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Portail de la presse


Au sommaire de ce numéro :

The majority of this month's articles focus on lesser-known aspects of Ming

and Qing material culture. The items of furniture discussed by Curtis Evarts

and Désiré Feuerle demonstrate their differing functions and aesthetics in

the literati and imperial realms. Yang Xiaoneng presents the first in a

series of five articles on Ming archaeology by introducing finds from royal

and elite burials. Through historical and scientific analysis, Du Feng and

Su Baoru have redated the establishment of a Ming imperial kiln and many of

the so-called Hongwu imperial porcelains to the Yongle reign.

Donald LaRocca presents an intriguing exhibit from the groundbreaking show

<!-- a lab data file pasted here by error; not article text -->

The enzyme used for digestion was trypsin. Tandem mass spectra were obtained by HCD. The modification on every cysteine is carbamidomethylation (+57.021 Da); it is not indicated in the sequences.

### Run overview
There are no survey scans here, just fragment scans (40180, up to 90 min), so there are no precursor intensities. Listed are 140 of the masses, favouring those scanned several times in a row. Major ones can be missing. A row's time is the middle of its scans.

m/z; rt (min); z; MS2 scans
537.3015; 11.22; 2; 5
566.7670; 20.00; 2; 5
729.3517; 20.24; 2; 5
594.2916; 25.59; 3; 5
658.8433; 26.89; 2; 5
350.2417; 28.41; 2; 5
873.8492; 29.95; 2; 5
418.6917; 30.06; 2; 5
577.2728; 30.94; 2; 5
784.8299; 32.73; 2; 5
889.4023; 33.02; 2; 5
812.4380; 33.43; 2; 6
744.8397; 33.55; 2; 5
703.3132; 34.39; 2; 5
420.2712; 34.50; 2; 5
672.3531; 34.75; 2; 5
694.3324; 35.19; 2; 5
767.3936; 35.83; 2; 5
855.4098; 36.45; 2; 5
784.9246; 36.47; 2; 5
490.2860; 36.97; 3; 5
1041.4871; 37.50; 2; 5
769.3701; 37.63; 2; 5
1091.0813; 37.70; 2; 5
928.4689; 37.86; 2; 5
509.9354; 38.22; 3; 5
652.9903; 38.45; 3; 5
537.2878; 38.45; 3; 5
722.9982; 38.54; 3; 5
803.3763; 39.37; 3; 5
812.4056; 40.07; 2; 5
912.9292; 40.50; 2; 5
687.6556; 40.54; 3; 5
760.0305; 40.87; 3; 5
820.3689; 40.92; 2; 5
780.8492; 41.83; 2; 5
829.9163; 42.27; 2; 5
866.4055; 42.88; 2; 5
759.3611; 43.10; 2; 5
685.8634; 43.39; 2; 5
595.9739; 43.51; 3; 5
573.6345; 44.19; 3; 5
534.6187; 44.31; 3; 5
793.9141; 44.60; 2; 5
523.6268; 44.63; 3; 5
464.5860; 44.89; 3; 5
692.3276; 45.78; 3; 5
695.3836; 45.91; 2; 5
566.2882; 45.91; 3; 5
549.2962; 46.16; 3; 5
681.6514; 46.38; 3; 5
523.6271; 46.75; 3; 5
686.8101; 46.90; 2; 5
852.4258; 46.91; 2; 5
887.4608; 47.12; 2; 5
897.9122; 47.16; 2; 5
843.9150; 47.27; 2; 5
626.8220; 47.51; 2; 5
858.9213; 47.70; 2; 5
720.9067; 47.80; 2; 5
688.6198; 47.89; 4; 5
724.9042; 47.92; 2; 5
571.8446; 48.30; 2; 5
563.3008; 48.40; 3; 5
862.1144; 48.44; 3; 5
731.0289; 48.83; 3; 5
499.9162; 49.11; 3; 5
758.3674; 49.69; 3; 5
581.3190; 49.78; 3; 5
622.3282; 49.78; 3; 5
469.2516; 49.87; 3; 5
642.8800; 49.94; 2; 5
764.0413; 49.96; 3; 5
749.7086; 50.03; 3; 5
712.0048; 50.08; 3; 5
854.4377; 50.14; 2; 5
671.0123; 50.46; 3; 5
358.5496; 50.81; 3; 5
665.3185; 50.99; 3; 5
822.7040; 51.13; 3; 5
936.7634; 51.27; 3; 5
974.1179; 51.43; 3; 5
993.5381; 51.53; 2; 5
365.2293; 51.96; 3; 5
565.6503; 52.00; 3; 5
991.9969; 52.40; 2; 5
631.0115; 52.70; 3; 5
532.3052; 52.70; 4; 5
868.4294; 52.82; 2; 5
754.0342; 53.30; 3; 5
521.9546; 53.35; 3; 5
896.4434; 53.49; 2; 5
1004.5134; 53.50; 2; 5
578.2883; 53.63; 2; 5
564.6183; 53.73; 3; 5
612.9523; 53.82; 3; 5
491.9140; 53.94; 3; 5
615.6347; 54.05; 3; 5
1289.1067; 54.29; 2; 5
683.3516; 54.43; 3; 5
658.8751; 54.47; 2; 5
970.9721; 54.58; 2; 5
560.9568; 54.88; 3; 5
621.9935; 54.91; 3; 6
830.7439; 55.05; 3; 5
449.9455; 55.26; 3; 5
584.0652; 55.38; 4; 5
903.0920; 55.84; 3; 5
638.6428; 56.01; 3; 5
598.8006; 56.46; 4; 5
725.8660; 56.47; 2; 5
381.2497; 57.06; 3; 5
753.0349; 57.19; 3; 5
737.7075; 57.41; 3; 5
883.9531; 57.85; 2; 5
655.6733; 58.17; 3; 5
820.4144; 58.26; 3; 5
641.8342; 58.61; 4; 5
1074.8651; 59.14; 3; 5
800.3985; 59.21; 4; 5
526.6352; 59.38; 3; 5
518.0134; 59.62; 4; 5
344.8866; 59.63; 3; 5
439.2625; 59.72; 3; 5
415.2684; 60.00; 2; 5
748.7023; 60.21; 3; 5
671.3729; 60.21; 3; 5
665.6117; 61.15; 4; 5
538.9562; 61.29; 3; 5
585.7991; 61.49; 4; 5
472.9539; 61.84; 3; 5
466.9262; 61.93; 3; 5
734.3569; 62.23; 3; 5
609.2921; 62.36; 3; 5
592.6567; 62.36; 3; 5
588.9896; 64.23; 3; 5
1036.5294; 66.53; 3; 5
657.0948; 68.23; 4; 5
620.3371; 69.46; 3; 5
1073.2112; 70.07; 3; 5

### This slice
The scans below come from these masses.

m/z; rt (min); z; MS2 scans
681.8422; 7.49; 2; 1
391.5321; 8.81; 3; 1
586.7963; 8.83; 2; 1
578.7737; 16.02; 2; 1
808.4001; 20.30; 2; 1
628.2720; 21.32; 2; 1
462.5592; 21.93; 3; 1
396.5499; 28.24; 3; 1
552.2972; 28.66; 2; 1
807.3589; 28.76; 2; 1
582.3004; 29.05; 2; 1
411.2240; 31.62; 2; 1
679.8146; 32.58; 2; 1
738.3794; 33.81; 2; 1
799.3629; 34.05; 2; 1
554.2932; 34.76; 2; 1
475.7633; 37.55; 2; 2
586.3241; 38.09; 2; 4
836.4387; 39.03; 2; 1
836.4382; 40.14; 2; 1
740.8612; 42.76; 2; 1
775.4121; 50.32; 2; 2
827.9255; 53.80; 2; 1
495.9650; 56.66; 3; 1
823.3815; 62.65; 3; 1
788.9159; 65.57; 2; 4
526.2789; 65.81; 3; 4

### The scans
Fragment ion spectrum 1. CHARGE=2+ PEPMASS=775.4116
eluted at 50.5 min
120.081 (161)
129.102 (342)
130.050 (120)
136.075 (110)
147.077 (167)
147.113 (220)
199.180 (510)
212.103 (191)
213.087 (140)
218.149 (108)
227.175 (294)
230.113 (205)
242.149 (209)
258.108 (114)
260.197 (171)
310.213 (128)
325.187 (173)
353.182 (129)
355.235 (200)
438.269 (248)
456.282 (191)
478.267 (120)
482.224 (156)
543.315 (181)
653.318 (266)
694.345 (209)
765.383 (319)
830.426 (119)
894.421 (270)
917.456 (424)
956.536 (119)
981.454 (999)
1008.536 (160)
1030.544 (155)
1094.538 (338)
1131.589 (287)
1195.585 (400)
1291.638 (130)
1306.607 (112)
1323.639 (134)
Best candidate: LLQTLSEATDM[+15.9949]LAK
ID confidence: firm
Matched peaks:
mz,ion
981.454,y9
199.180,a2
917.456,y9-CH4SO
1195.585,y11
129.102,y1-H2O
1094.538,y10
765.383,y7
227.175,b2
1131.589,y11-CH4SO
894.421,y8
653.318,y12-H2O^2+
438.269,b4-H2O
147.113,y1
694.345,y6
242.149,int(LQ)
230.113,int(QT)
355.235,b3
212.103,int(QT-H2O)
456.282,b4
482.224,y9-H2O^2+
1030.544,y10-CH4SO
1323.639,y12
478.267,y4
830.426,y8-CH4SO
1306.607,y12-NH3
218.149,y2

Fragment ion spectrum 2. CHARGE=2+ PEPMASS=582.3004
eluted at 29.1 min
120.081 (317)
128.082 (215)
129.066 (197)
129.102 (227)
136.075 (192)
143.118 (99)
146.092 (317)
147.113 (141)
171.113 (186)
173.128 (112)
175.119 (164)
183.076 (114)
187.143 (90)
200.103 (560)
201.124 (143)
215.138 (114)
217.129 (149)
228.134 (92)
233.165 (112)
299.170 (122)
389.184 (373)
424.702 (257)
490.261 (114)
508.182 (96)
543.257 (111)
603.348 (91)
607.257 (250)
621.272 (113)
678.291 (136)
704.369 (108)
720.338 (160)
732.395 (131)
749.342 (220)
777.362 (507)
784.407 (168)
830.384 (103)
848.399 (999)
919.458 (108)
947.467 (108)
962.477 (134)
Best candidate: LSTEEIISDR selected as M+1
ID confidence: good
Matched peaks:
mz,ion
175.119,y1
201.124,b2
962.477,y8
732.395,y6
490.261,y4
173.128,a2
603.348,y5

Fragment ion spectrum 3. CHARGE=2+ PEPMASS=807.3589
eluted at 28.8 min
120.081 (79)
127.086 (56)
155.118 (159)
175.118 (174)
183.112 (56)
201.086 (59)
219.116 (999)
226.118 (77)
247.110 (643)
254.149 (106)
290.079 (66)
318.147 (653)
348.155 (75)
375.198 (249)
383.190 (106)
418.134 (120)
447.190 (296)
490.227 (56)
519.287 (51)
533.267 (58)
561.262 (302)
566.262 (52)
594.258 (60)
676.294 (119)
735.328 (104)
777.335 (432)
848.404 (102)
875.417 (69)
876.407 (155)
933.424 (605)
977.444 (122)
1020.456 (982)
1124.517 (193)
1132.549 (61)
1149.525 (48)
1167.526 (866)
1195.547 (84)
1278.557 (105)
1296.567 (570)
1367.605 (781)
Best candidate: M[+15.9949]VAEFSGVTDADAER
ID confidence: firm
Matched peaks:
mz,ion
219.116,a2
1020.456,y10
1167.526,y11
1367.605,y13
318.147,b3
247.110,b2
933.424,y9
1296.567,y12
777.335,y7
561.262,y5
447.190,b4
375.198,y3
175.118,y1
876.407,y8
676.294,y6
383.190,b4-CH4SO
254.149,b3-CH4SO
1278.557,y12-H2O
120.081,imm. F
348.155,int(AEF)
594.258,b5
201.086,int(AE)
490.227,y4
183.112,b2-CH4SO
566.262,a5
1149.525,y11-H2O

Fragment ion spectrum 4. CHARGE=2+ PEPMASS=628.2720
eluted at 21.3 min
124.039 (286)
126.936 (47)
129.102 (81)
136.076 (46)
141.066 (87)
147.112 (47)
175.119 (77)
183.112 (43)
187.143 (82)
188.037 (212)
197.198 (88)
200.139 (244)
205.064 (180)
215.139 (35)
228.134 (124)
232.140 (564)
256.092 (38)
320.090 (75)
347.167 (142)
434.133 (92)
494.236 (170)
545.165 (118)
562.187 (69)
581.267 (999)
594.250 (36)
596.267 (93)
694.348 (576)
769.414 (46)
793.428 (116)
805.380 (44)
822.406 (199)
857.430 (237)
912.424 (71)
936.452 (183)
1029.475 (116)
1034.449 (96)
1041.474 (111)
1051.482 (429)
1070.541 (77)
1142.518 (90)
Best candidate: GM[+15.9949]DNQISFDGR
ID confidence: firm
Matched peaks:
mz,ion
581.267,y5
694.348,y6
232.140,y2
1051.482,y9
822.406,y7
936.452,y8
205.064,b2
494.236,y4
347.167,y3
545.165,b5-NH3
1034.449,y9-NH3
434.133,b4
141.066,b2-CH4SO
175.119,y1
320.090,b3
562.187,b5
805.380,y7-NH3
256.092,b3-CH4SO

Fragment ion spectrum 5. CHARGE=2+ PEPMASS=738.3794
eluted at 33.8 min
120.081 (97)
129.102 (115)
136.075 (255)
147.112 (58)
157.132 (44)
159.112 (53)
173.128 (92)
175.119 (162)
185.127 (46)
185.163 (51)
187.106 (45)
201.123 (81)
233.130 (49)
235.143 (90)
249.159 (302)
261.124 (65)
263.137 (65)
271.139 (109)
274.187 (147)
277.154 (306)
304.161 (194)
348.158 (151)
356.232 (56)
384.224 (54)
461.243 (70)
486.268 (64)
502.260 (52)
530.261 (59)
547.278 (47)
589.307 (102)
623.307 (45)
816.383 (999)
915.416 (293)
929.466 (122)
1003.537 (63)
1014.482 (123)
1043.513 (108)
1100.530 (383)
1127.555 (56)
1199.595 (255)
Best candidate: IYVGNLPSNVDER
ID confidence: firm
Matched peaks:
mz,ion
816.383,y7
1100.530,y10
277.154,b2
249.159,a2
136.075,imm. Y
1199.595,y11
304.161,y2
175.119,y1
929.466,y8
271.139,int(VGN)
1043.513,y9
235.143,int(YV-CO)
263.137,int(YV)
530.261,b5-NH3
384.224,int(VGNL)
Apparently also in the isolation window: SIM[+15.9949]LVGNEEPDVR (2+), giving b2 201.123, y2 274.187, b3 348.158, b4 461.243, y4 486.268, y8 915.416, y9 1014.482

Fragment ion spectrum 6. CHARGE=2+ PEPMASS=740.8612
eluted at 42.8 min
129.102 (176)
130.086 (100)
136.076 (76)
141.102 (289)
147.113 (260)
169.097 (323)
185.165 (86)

on Tibetan arms and armour at the Met which has decorative elements seen in

Ming and Qing swords.

Arnold Chang's feature on how a fine collection of modern ink paintings was

built up from the 1980s offers a contrast to the fevered buying of

contemporary Chinese art described in our reports on the New York and Hong

Kong auctions.

In the commentary, Neil MacGregor explains why the signing of a Memorandum

of Understanding with the National Museum of China brings the British Museum

a step closer to its goal of becoming a museum for the world.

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avec photos.